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Valentine's Day superstitions to look out for

A superstition is the belief in a supernatural causality that one event leads to the cause of another without any natural process linking the two events. Superstitions involve astrology, religion, omens, witchcraft, etc., that contradicts natural science. Some people believe in superstitions all the time.

There are some people who believe in only Valentine's Day superstitions. You might be interested in knowing some of these Valentine's Day superstitions.

Valentine's Day Superstitions
It is said that the kind of bird a girl watches on Valentine's Day predicts her future husband.

  • Sparrow: a poor man
  • Owl: remain spinster
  • Bluebird: a happy man
  • Blackbird: a priest or clergyman
  • Crossbill: an argumentative man
  • Red bird: a great lover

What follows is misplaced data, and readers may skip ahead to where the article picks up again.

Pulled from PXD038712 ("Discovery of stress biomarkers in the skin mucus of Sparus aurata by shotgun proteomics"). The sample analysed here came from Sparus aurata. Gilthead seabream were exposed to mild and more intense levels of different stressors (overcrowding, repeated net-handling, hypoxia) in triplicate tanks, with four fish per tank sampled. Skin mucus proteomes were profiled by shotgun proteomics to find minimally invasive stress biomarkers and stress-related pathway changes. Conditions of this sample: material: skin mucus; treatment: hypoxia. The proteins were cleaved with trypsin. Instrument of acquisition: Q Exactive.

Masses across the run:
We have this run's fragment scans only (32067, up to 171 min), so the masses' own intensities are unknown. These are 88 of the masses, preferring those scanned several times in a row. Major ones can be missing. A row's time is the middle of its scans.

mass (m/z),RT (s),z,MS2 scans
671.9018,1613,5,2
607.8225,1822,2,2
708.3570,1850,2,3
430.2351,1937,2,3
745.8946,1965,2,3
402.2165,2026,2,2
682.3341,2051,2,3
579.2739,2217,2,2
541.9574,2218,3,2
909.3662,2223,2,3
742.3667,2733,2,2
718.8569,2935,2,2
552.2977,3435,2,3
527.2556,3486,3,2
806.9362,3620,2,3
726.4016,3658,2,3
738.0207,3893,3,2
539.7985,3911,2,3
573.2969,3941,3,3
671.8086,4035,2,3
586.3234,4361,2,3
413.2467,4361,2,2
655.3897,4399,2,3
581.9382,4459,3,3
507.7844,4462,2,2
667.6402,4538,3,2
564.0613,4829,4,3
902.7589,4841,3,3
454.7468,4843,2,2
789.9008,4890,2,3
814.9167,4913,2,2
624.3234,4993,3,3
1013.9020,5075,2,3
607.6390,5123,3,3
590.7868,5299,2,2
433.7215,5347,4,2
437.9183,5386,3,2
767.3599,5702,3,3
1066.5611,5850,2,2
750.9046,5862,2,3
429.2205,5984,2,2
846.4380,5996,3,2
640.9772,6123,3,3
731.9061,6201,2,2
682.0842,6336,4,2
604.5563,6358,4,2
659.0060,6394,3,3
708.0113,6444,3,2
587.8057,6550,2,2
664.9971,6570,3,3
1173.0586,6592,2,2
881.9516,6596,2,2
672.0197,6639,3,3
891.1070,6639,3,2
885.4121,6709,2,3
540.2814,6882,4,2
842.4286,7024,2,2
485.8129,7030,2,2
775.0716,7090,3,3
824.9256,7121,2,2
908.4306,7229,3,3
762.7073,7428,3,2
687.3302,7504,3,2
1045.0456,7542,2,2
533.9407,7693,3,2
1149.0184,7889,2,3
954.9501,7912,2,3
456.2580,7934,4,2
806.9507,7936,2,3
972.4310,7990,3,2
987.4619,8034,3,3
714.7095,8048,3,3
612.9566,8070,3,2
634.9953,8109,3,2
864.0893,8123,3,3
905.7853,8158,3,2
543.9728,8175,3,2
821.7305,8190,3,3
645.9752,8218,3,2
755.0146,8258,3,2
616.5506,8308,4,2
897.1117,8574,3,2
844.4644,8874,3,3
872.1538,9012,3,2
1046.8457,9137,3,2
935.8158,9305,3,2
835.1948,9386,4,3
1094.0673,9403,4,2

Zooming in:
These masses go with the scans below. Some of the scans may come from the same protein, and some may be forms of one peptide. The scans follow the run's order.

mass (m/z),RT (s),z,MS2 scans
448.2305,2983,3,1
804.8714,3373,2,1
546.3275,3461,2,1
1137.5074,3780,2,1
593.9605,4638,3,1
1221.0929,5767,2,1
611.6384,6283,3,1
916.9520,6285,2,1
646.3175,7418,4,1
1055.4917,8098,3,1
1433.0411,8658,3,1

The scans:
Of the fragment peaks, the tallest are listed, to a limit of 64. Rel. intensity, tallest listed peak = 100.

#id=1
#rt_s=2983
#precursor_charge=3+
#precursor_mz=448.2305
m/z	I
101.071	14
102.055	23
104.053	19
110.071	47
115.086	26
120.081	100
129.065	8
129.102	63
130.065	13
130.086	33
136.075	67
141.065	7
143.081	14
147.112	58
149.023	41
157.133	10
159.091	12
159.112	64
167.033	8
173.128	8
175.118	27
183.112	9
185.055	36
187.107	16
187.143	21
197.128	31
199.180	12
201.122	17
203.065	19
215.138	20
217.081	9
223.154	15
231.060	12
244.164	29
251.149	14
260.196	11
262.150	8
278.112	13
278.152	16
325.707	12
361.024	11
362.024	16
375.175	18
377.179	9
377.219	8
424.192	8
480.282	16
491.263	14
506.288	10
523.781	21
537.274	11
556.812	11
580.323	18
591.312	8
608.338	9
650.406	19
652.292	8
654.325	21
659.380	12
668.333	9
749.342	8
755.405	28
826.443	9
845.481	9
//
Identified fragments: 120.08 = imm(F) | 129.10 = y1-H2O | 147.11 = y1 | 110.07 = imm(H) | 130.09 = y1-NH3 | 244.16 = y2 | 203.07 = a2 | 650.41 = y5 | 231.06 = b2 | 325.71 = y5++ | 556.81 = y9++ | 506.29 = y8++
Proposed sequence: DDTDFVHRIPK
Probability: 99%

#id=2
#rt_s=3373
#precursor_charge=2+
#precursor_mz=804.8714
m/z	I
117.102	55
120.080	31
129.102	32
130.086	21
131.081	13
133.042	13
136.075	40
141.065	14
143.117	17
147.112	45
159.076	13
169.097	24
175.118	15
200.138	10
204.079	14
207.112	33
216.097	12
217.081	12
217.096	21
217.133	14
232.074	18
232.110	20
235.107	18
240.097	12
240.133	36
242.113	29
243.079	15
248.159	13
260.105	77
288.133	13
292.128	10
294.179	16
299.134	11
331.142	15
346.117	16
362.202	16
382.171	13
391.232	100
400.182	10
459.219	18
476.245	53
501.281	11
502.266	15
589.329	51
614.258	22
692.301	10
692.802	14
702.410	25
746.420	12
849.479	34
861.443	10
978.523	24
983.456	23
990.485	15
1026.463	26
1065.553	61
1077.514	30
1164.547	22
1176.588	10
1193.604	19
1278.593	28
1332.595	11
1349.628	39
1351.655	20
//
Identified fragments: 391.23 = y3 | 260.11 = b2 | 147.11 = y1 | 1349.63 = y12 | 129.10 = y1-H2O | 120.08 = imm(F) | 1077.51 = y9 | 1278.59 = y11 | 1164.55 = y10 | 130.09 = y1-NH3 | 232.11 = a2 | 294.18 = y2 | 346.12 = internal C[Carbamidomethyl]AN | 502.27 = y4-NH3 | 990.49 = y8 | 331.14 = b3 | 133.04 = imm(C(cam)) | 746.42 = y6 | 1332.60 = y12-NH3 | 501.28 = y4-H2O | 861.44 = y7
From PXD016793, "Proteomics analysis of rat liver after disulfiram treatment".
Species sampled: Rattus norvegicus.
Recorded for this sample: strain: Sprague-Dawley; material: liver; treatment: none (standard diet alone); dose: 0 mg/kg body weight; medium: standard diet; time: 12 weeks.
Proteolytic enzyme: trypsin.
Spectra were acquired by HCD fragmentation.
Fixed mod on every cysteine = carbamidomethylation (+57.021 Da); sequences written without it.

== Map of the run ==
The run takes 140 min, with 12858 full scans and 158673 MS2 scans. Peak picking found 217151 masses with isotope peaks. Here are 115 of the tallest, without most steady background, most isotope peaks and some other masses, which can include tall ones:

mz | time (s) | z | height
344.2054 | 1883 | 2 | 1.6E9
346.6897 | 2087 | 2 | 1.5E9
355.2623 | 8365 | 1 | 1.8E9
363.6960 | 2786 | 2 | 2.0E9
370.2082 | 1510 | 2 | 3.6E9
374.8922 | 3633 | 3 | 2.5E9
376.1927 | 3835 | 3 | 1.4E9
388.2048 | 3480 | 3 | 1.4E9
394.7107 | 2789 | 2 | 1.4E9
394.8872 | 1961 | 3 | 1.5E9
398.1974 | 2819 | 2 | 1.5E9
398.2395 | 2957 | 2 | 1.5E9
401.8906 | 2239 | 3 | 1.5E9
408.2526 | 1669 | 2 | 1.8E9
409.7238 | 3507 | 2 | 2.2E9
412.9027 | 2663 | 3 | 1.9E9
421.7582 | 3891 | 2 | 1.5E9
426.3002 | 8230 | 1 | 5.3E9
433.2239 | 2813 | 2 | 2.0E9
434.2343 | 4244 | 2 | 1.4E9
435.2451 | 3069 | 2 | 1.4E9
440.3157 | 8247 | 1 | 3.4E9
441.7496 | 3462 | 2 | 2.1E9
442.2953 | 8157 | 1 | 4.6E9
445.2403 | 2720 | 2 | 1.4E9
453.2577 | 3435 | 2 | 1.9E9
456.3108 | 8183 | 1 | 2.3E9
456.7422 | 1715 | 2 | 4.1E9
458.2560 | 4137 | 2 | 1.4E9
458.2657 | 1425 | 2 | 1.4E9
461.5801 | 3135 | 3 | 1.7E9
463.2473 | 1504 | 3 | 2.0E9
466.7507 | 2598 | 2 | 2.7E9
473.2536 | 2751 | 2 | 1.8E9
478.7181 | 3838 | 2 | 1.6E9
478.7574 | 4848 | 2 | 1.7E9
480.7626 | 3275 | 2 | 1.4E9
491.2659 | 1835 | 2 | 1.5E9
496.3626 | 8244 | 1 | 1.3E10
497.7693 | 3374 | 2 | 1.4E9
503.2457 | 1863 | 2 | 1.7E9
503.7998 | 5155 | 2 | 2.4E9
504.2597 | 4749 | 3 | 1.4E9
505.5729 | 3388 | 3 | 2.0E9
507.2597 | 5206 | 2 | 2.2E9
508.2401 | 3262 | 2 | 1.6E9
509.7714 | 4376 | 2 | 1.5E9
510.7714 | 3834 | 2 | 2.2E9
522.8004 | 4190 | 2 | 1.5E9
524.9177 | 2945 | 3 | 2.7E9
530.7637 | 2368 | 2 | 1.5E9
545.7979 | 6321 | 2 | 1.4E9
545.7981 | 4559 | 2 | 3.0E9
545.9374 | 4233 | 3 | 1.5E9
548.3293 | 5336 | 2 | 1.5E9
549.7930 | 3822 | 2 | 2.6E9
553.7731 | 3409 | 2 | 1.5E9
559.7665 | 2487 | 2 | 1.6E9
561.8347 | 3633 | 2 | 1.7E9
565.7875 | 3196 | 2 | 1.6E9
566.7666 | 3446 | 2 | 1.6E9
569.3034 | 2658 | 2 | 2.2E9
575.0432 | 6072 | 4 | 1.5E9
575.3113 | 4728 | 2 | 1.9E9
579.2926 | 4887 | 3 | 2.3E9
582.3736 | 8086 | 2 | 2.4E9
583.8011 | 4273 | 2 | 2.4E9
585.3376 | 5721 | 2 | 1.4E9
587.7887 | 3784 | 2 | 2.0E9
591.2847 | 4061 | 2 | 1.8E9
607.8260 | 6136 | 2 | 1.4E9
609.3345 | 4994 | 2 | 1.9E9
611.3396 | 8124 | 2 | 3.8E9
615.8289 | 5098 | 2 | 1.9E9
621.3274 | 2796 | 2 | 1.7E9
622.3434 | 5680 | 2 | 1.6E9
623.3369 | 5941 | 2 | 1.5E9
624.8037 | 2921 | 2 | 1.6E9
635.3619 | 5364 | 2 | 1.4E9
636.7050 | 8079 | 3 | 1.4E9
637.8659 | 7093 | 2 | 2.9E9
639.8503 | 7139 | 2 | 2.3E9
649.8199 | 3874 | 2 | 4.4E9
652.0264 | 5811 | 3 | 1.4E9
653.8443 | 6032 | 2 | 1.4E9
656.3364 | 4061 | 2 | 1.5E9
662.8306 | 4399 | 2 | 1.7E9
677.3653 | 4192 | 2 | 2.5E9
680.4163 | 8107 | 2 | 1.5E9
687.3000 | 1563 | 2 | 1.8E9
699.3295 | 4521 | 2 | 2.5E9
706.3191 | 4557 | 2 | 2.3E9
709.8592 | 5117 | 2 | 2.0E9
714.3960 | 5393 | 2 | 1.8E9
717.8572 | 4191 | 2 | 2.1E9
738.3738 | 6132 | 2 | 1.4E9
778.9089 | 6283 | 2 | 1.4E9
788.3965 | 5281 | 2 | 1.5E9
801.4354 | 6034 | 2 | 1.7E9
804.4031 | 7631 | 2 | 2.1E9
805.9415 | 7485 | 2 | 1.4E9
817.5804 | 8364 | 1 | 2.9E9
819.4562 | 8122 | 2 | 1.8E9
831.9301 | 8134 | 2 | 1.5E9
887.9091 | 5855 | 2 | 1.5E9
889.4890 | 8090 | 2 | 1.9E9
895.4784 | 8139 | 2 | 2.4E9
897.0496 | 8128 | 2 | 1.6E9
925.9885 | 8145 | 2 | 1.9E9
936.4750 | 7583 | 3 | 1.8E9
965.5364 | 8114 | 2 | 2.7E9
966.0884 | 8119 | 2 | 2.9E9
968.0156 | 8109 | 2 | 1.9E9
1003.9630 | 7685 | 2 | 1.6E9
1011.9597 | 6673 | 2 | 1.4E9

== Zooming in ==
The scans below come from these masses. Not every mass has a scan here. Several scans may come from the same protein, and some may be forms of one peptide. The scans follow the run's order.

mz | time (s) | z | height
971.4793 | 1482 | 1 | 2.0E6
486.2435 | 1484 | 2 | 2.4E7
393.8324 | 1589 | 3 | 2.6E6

• Robin: a firefighter or sailor
  • Goldfinch: a millionaire.
  • Dove: a happy, peaceful marriage

If an apple is cut in half, the number of seeds found inside indicates the number of children that individual will have.

To be awakened with a kiss by someone on Valentine's Day is considered good luck for the person being kissed.

On Valentine's Day, the first name you read in the paper or hear on the television or radio will be the name of the person you will marry.

If you find a glove on the road on Valentine's Day, your future beloved will have the other missing glove

A young girl will eventually marry the first eligible male she meets on Valentine's Day.

In some countries, a young woman may receive a gift of clothing from a prospective suitor. If the gift is kept, then it means she has accepted his proposal of marriage.

If a dandelion which has gone to seed is picked and an individual blows the seeds into the wind, the number of seeds which remain on the stem indicates the number of children that person will have.

For a lady to sleep with a sprig of rosemary pinned inside the pillow on the Eve of Valentine's Day was once thought to encourage dreams of a future sweetheart's face.

In Britain and Italy, some unmarried women would rise before sunrise on Valentine's Day and stand by the window watching for a man to pass. It was believed that the first man seen...or someone who looked very much like him...would be their husband within a year.

Do you believe in superstitions?